4:40 p.m.: Greg Ford, chairman of the Wake County Board of Commissioners, singled out Hobby Lobby in a tweet responding to a question as to whether crafts stores are open under the county's stay-at-home order to limit the spread of the coronavirus.
Gov. Roy Cooper said crafts stores aren't "essential businesses" that are exempt from a statewide stay-at-home order, but he noted that any business that can maintain "social distancing" can remain open.
4:25 p.m.: About 60,000 people have signed up for informational texts that state officials are providing regarding resources available during the pandemic, state Emergency Management Director Mike Sprayberry said. Information can be obtained by dialing 211.
4:15 p.m.: The Wake County Sheriff's Office will resume processing pistol permit applications within seven days, spokesman Eric Curry said.
Sheriff Gerald Baker said last week that his office wouldn't accept any new applications through the end of April, noting a crush of applicants had overwhelmed the system and that his office was trying to maintain "social distancing" and limit public access to the office.
4:10 p.m.: North Carolina has received only 17.6 percent of the medical supplies state officials have requested from the strategic national stockpile, Gov. Roy Cooper said.
"That's not enough," Cooper said, adding that officials "will search high and low" for needed supplies from other sources.
4 p.m.: Stocks fell again Tuesday, with the Dow Jones average dropping by more than 400 points. The S&P 500 index ended the first quarter off by 20 percent, its worst quarterly performance since 2008.
3:45 p.m.: Two housing units at Maury Correctional Institution in Greene County have been placed on quarantine, and masks have been issued to staff who work in the units, according to a memo from Warden John Herring. He said no inmates have tested positive for the new coronavirus, but a staff member has.
Inmates in the quarantined housing units will also be given masks and must wear them whenever they are outside of their cells, Herring said in the memo.
3 p.m.: Kohl's stores will remain closed for the foreseeable future, and the company will add curbside pick-up for online orders at most stores, allowing people to get their purchases within two hours. The pick-up option will start Thursday and be available 11 a.m. to 7 p.m. daily.
2:40 p.m.: North Carolina strawberry farms, which rely heavily on pick-your-own operations, are making changes to their operations during the pandemic.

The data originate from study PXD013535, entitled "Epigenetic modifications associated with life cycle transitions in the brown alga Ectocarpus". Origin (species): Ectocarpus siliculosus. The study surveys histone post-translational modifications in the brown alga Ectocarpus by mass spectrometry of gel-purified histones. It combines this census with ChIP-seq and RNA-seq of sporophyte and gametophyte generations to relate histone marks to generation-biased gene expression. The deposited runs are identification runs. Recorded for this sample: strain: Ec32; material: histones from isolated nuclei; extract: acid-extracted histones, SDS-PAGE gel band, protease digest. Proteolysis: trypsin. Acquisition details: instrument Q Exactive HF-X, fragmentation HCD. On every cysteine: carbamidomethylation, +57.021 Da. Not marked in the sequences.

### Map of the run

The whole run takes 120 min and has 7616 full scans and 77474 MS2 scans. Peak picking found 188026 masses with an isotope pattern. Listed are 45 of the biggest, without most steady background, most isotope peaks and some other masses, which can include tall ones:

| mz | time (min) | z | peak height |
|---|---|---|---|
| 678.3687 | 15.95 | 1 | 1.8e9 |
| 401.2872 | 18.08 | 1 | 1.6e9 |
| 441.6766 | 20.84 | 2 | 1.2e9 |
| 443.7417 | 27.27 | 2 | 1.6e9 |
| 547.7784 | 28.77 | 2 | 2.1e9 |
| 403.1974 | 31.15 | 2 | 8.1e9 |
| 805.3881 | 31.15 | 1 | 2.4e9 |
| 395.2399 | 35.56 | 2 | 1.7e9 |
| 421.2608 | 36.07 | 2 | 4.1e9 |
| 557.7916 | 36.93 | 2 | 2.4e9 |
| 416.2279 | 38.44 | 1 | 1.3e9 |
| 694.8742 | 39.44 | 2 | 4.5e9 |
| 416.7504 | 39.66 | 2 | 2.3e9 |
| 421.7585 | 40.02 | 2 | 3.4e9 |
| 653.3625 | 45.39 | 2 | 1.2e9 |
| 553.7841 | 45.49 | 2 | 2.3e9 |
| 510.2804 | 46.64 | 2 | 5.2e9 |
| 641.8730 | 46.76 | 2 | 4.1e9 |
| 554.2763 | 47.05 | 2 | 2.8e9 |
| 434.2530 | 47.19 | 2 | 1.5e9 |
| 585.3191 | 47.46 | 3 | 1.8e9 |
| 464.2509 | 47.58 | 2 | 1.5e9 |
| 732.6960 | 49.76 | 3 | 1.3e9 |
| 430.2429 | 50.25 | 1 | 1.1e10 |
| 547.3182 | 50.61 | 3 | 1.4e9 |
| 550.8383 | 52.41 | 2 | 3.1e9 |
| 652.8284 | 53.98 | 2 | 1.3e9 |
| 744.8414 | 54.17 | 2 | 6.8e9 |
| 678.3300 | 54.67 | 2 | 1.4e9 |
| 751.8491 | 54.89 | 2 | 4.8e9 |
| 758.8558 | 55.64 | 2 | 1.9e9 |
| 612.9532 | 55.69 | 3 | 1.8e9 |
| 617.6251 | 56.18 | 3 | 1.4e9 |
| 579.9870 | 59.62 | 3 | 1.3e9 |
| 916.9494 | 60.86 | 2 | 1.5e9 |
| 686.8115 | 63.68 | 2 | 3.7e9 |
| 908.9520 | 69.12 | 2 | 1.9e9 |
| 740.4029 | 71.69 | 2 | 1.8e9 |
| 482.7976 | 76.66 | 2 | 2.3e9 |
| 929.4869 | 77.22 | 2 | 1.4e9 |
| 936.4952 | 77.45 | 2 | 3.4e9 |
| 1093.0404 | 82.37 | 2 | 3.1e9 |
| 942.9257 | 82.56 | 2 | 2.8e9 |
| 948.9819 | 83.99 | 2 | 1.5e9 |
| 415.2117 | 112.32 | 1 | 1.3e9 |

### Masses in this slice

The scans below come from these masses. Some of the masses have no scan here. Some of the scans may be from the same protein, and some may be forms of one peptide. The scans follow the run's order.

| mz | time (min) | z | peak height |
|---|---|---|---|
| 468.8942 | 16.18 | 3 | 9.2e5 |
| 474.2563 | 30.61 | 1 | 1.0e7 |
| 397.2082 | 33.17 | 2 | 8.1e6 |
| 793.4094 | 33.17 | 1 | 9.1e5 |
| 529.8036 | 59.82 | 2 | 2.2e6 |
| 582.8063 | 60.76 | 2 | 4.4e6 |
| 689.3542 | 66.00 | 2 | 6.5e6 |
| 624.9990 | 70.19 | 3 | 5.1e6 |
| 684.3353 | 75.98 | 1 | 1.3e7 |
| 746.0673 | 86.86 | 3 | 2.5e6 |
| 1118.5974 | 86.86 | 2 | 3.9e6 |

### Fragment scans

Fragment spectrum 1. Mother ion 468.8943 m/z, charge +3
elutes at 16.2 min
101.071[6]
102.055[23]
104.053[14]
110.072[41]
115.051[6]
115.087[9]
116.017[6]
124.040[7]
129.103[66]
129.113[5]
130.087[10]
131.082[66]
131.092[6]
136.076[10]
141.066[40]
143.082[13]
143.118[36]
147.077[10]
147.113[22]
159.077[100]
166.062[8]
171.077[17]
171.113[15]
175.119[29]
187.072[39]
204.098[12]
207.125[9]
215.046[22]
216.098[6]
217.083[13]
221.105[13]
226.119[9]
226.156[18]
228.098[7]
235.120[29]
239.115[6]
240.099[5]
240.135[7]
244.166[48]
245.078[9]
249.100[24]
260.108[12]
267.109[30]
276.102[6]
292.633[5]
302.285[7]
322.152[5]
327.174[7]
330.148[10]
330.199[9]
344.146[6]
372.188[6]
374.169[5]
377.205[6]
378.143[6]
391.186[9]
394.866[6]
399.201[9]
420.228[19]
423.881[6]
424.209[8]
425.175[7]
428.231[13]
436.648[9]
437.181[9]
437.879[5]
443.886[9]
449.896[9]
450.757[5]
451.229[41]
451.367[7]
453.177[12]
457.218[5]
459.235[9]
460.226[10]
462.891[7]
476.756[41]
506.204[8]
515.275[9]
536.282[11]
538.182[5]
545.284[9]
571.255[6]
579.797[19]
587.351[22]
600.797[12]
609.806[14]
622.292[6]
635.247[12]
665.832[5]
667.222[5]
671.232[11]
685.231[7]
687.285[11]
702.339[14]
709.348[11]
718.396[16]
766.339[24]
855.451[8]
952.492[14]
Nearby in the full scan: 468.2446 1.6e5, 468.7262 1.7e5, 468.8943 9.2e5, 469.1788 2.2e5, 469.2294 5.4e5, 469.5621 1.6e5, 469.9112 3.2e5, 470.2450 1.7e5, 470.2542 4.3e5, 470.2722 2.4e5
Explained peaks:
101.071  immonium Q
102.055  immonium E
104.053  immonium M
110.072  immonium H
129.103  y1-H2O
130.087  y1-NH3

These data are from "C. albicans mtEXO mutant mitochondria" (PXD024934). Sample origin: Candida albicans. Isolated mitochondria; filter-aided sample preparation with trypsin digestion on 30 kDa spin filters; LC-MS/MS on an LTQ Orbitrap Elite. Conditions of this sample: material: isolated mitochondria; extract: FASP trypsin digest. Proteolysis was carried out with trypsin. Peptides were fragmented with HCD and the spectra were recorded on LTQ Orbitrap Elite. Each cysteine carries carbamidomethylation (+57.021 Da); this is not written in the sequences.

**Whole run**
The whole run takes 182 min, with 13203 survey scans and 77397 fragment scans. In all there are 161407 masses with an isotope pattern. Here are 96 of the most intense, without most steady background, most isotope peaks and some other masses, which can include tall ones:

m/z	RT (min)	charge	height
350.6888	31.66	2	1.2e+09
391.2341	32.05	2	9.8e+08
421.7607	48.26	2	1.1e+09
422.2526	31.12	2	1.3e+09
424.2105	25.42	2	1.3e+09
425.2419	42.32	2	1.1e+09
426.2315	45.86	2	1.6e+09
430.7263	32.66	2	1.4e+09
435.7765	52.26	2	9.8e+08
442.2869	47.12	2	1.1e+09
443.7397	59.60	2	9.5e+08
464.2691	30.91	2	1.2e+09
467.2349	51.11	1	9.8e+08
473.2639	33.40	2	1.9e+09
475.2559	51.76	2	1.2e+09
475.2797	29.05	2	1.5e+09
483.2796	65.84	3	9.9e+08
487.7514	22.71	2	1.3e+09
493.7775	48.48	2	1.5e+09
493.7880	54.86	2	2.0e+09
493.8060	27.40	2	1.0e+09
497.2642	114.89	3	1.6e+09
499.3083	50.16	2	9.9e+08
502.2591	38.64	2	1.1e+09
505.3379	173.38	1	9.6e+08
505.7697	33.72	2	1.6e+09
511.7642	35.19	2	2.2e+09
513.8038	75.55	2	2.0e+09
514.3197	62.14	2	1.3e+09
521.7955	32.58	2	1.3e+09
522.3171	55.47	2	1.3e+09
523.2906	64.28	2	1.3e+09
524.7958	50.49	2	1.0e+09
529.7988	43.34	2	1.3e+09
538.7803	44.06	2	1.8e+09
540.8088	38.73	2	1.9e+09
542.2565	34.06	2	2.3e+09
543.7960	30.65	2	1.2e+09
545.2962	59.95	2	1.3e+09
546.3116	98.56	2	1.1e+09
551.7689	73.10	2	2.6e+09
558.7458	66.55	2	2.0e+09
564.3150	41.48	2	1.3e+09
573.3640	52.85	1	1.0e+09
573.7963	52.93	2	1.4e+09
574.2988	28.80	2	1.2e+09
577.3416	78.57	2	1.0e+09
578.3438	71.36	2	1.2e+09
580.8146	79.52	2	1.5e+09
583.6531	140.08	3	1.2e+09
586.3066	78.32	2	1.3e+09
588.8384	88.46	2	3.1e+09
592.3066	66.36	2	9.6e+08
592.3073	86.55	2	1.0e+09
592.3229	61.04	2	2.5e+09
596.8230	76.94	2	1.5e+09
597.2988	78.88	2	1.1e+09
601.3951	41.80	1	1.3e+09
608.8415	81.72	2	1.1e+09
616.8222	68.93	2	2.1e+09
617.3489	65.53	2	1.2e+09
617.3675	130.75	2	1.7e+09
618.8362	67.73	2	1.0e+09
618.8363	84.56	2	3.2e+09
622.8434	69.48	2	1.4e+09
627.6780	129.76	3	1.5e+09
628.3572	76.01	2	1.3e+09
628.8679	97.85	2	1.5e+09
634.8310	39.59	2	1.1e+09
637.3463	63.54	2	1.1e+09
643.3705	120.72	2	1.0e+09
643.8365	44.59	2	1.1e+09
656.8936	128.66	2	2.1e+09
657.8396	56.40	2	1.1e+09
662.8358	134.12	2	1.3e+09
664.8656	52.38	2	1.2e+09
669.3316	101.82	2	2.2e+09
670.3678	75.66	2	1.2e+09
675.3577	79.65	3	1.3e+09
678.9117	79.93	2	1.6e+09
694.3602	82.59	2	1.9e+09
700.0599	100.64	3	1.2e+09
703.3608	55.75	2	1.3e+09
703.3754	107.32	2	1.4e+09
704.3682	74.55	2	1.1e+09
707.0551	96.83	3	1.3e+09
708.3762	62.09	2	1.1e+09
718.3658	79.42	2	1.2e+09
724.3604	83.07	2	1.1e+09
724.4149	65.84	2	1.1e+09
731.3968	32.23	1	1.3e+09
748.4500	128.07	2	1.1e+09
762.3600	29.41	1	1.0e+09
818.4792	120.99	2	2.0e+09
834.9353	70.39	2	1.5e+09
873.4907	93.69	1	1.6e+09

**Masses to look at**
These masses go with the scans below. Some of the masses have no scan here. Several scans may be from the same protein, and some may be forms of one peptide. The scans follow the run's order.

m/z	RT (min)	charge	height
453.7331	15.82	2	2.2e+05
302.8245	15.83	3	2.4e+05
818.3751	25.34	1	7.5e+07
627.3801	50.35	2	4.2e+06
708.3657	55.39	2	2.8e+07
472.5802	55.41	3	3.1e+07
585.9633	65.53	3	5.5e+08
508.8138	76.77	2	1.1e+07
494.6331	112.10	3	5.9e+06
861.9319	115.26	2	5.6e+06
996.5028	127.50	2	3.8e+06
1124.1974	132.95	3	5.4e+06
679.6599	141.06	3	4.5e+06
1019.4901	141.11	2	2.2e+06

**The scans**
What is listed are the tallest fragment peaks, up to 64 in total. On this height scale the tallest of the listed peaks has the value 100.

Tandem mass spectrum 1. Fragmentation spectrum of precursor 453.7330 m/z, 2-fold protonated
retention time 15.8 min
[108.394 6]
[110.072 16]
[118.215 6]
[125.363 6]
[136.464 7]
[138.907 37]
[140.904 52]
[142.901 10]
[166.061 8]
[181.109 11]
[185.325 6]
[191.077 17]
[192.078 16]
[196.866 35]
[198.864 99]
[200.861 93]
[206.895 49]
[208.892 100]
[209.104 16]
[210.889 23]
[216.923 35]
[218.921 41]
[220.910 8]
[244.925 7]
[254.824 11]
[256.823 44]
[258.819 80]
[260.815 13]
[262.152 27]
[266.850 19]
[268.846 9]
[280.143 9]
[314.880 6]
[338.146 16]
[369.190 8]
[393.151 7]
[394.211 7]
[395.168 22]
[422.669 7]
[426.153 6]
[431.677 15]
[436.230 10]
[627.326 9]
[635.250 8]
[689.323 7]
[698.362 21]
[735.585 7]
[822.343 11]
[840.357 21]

Farms are installing additional hand-washing stations, providing hand sanitizer for employees and customers and requiring employees to wear disposable gloves while handling produce. Several pick-your-own farms have encouraged social distancing by limiting the number of rows that can be picked and limiting the size of groups. Many growers are offering pre-orders with roadside pickup, allowing customers to stay in their car, while some farms are offering home delivery.
"None of our growers could have expected the impact of COVID-19 on the state," Agriculture Commissioner Steve Troxler said in a statement. "It is encouraging to see how quickly growers have responded to the situation and what extra measures they have taken to ensure consumers have a safe supply of fresh strawberries this year."
2:35 p.m.: A Cherokee County resident has become the ninth North Carolinian to die of coronavirus-related complications. The person, who was 80-plus years old, died Tuesday.
2:10 p.m.: The state Department of Revenue won't impose penalties for late filing or payments of many tax types, including sales and use and withholding taxes, through July 15, Revenue Secretary Ronald Penny said. The department previously pushed back the April 15 deadline for 2019 income taxes to July 15.
"These measures will come as welcome tax relief for individuals and businesses across North Carolina," Penny said in a statement. "We are providing the maximum flexibility under existing state law."
But the department cannot waive interest that accrues after the normal deadline – 5 percent a year – as that is set in state law.
2 p.m.: The U.S. Environmental Protection Agency is easing some regulations to speed production of disinfectants during the pandemic.